Sorry to hear your experiences, I can understand your worry and upset. The horrible truth is the patch or area affected by scarring alopecia will result in permanent hair loss.
The best advice I can give you is get biopsies done asap to establish which scarring alopecia you might have and thereafter get your consultant to start you on a treatment to prevent the spread of the condition – previous postings have already outlined some of these treatments.
I haven’t used Elocon cream however I have used other similar topical applications which to be honest are all much the same – they are topical corticosteroids which may help to relieve visual symptoms, i.e. dryness, itchy, flaky scalp but will not provide the cure. They are to be used only short term and only on the affected area since many can be potent.
Sadly for us there is no cream out there which can slow down the scarring. This type of alopecia is viewed as quite rare even in the bigger spectrum of non-scarring alopecia therefore little or no research has been done in this country. In fact it seems the wider non-scarring alopecia group on this forum are equally fed up at being forgotten – see campaign to sign e-petition.
Once you’ve had your biopsies I feel sure your dermatologist will look at prescribing an oral medication (see recent post from Seni) as this appears to be the preferred option in trying to stem the spread of the scarring by stopping the underlying inflammation at the follicle root. The destruction is caused deeper under the skin where hair follicle and sebaceous gland are located – once these have been destroyed it leaves permanent hair loss.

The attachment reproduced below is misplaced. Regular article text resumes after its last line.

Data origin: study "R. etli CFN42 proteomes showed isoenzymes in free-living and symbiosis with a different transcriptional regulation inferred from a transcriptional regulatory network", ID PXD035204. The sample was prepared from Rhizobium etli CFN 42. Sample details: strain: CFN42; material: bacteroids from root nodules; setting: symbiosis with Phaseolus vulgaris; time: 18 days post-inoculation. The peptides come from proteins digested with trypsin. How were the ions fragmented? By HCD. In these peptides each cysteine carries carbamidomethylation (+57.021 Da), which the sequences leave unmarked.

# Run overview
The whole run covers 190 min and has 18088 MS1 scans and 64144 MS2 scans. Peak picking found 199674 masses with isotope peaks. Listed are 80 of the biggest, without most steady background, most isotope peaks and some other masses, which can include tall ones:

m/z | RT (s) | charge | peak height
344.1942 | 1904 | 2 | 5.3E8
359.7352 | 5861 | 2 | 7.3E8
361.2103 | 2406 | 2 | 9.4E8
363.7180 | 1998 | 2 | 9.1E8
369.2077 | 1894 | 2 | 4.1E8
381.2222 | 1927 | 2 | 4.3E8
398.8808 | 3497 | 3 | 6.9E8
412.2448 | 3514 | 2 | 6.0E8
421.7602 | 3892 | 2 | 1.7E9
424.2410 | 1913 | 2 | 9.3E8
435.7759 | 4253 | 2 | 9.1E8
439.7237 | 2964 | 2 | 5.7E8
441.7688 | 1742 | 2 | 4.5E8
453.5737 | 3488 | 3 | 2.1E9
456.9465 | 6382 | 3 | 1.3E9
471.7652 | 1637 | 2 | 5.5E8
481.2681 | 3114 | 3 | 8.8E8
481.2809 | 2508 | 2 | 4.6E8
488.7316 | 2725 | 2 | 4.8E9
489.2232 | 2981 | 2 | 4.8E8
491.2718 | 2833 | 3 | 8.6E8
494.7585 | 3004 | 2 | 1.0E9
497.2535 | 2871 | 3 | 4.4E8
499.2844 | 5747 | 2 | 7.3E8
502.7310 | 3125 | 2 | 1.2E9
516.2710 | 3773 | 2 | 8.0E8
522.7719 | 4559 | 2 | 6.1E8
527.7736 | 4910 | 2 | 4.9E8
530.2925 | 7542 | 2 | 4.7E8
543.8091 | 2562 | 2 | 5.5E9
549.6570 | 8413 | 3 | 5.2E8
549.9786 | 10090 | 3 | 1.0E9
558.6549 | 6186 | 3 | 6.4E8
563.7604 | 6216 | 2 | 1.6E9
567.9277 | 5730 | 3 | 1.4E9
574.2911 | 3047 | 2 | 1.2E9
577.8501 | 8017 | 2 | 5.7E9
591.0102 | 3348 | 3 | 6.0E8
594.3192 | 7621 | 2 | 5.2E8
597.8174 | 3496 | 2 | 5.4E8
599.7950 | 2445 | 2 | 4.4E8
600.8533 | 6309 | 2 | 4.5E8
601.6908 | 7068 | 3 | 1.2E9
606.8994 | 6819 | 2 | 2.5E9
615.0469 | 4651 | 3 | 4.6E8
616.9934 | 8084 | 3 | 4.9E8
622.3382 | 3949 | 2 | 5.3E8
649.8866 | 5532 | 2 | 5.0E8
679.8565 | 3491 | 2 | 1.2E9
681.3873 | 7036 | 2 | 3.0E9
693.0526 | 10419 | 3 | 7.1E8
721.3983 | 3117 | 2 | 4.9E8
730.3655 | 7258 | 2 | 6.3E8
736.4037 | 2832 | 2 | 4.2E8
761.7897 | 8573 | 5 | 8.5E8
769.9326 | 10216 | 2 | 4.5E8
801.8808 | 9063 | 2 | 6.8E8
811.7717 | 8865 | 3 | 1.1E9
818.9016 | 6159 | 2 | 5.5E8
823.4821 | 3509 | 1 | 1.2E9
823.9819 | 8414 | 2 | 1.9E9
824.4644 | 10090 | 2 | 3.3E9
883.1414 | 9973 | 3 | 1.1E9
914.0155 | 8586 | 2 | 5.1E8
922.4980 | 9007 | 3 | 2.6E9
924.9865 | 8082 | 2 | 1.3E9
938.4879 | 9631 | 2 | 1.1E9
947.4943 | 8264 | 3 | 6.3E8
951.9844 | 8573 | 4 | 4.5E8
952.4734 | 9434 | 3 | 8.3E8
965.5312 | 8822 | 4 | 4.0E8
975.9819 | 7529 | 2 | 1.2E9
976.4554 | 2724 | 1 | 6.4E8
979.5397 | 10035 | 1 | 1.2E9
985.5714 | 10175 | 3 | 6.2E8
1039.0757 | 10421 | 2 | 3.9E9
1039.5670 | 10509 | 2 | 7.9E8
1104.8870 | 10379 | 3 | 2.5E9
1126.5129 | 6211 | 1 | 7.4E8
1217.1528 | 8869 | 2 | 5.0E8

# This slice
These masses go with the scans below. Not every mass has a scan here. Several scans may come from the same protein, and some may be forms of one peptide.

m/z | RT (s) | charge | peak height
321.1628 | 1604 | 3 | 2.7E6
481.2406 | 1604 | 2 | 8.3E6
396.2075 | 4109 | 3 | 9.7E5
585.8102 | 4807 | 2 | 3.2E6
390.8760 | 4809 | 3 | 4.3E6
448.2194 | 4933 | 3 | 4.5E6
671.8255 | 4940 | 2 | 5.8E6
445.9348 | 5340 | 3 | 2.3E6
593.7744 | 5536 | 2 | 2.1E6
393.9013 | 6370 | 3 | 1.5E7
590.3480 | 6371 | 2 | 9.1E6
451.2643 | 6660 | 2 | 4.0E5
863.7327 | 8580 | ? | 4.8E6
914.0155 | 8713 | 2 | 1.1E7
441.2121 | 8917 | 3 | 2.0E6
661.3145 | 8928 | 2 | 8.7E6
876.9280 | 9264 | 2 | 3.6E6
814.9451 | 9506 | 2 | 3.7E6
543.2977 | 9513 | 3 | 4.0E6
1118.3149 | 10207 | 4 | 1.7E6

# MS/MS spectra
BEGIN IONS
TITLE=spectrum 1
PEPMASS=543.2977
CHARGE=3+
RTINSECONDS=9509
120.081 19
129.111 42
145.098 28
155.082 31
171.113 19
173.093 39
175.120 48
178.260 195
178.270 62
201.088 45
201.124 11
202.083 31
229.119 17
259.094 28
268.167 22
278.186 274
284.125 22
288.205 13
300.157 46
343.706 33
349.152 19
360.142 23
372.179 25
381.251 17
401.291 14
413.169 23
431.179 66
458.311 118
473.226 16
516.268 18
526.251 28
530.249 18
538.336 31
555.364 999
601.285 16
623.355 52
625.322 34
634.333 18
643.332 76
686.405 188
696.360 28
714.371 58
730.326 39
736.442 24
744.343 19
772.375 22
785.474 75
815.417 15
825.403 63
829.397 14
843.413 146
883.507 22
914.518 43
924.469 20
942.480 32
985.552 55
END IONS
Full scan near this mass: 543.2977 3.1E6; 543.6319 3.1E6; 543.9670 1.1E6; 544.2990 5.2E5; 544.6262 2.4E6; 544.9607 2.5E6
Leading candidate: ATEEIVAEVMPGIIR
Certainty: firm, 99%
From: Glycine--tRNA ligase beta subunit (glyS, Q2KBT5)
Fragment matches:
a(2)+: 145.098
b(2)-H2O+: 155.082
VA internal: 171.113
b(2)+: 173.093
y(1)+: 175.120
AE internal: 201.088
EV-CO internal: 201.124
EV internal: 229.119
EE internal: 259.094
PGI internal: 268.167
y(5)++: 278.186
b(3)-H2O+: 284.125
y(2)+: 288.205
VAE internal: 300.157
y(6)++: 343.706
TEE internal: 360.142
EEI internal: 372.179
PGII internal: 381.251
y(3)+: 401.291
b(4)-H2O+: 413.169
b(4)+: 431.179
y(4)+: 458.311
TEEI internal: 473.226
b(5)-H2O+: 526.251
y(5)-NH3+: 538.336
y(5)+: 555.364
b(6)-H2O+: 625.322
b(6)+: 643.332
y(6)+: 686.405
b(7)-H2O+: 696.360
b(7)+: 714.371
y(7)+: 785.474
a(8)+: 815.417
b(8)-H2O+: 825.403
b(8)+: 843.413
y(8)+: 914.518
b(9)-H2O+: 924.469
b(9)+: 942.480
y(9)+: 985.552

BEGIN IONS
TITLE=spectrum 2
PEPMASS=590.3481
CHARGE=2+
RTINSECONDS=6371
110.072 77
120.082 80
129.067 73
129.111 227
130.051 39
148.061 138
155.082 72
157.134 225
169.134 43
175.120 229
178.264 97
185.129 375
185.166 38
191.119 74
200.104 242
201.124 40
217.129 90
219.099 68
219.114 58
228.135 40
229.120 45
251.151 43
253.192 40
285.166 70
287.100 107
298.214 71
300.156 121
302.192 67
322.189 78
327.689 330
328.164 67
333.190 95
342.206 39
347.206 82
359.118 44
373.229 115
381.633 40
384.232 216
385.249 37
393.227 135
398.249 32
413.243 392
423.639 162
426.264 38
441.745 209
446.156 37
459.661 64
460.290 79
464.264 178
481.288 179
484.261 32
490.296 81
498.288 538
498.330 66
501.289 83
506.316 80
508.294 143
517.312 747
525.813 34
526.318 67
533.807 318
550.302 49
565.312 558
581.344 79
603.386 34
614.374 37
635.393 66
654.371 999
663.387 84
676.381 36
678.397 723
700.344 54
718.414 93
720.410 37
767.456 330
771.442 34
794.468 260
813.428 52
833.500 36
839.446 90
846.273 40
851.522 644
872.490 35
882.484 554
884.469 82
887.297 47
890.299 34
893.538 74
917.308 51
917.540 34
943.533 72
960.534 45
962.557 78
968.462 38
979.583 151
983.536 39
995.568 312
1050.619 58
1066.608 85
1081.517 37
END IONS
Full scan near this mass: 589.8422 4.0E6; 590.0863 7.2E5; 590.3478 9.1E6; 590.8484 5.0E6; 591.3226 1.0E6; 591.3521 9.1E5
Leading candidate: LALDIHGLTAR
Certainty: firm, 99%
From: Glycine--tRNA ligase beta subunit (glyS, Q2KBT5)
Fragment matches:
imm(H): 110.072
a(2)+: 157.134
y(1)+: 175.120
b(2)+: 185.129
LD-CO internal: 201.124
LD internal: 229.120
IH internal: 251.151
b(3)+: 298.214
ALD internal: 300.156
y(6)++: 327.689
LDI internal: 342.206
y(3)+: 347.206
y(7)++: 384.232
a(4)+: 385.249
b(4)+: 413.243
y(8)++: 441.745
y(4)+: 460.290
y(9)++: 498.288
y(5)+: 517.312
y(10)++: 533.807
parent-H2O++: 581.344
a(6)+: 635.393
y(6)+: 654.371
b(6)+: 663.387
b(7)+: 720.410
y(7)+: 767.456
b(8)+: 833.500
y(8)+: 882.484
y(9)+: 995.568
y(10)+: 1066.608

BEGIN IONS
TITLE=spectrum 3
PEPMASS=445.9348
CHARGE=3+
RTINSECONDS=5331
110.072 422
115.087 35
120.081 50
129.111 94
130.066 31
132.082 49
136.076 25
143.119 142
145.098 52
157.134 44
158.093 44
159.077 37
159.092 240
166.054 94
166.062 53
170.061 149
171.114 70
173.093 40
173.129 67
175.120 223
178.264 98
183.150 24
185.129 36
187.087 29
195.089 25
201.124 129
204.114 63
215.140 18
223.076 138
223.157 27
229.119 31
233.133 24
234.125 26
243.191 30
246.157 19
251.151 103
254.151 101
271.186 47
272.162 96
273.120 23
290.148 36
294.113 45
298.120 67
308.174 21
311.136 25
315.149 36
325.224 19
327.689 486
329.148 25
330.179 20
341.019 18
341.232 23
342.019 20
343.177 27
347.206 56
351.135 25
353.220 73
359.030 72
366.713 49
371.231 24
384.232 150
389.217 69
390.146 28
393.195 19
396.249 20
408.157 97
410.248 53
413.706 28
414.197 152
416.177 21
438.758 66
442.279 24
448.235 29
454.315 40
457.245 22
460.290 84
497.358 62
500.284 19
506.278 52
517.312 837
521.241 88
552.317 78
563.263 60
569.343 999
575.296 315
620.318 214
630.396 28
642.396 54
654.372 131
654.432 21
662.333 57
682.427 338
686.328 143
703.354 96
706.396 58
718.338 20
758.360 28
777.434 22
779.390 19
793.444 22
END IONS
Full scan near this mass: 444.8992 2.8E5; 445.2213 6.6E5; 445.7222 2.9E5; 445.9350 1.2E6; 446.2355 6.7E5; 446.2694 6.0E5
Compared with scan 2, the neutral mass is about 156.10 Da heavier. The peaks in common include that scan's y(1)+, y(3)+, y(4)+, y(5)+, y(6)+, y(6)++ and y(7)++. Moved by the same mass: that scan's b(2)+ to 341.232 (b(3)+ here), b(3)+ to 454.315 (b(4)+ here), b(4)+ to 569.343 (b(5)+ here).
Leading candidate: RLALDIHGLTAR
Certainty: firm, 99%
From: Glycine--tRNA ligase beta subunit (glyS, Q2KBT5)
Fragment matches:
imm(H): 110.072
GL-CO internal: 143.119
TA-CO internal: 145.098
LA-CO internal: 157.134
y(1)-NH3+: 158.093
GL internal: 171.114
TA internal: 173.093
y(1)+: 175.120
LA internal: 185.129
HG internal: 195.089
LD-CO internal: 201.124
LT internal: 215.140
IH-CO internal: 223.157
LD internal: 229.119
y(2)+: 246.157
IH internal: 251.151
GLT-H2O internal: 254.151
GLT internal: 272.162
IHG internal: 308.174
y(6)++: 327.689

I do accept that a certain amount of hair thinning is to be expected as we age and sometimes if we’ve been fortunate to have thick hair in our younger years we tend to notice the thinning even more. Age-related hair thinning is not alopecia, and it certainly is not the same as scarring alopecia – perhaps this is something you can discuss with your derm on your next visit.
Thankfully you have a supportive husband (and family) which is much needed when facing such conditions. Naturally they will not understand everything about this complex condition but at least they can give you a hug. I can relate to your frustrations, anguish and worry and the need to have questions answered but the best thing you can do is to read, be informed, get as much info as poss and maybe take a look at www.carfintl.org
Sending my best wishes, te.rayz
P.S. I keep a bottle of Nizoral shampoo to use now and then however I only dab it on the affected area and never wash my entire scalp with it. I’ve also used Etrivex shampoo in the past – again sparingly because it contains a potent corticosteroid.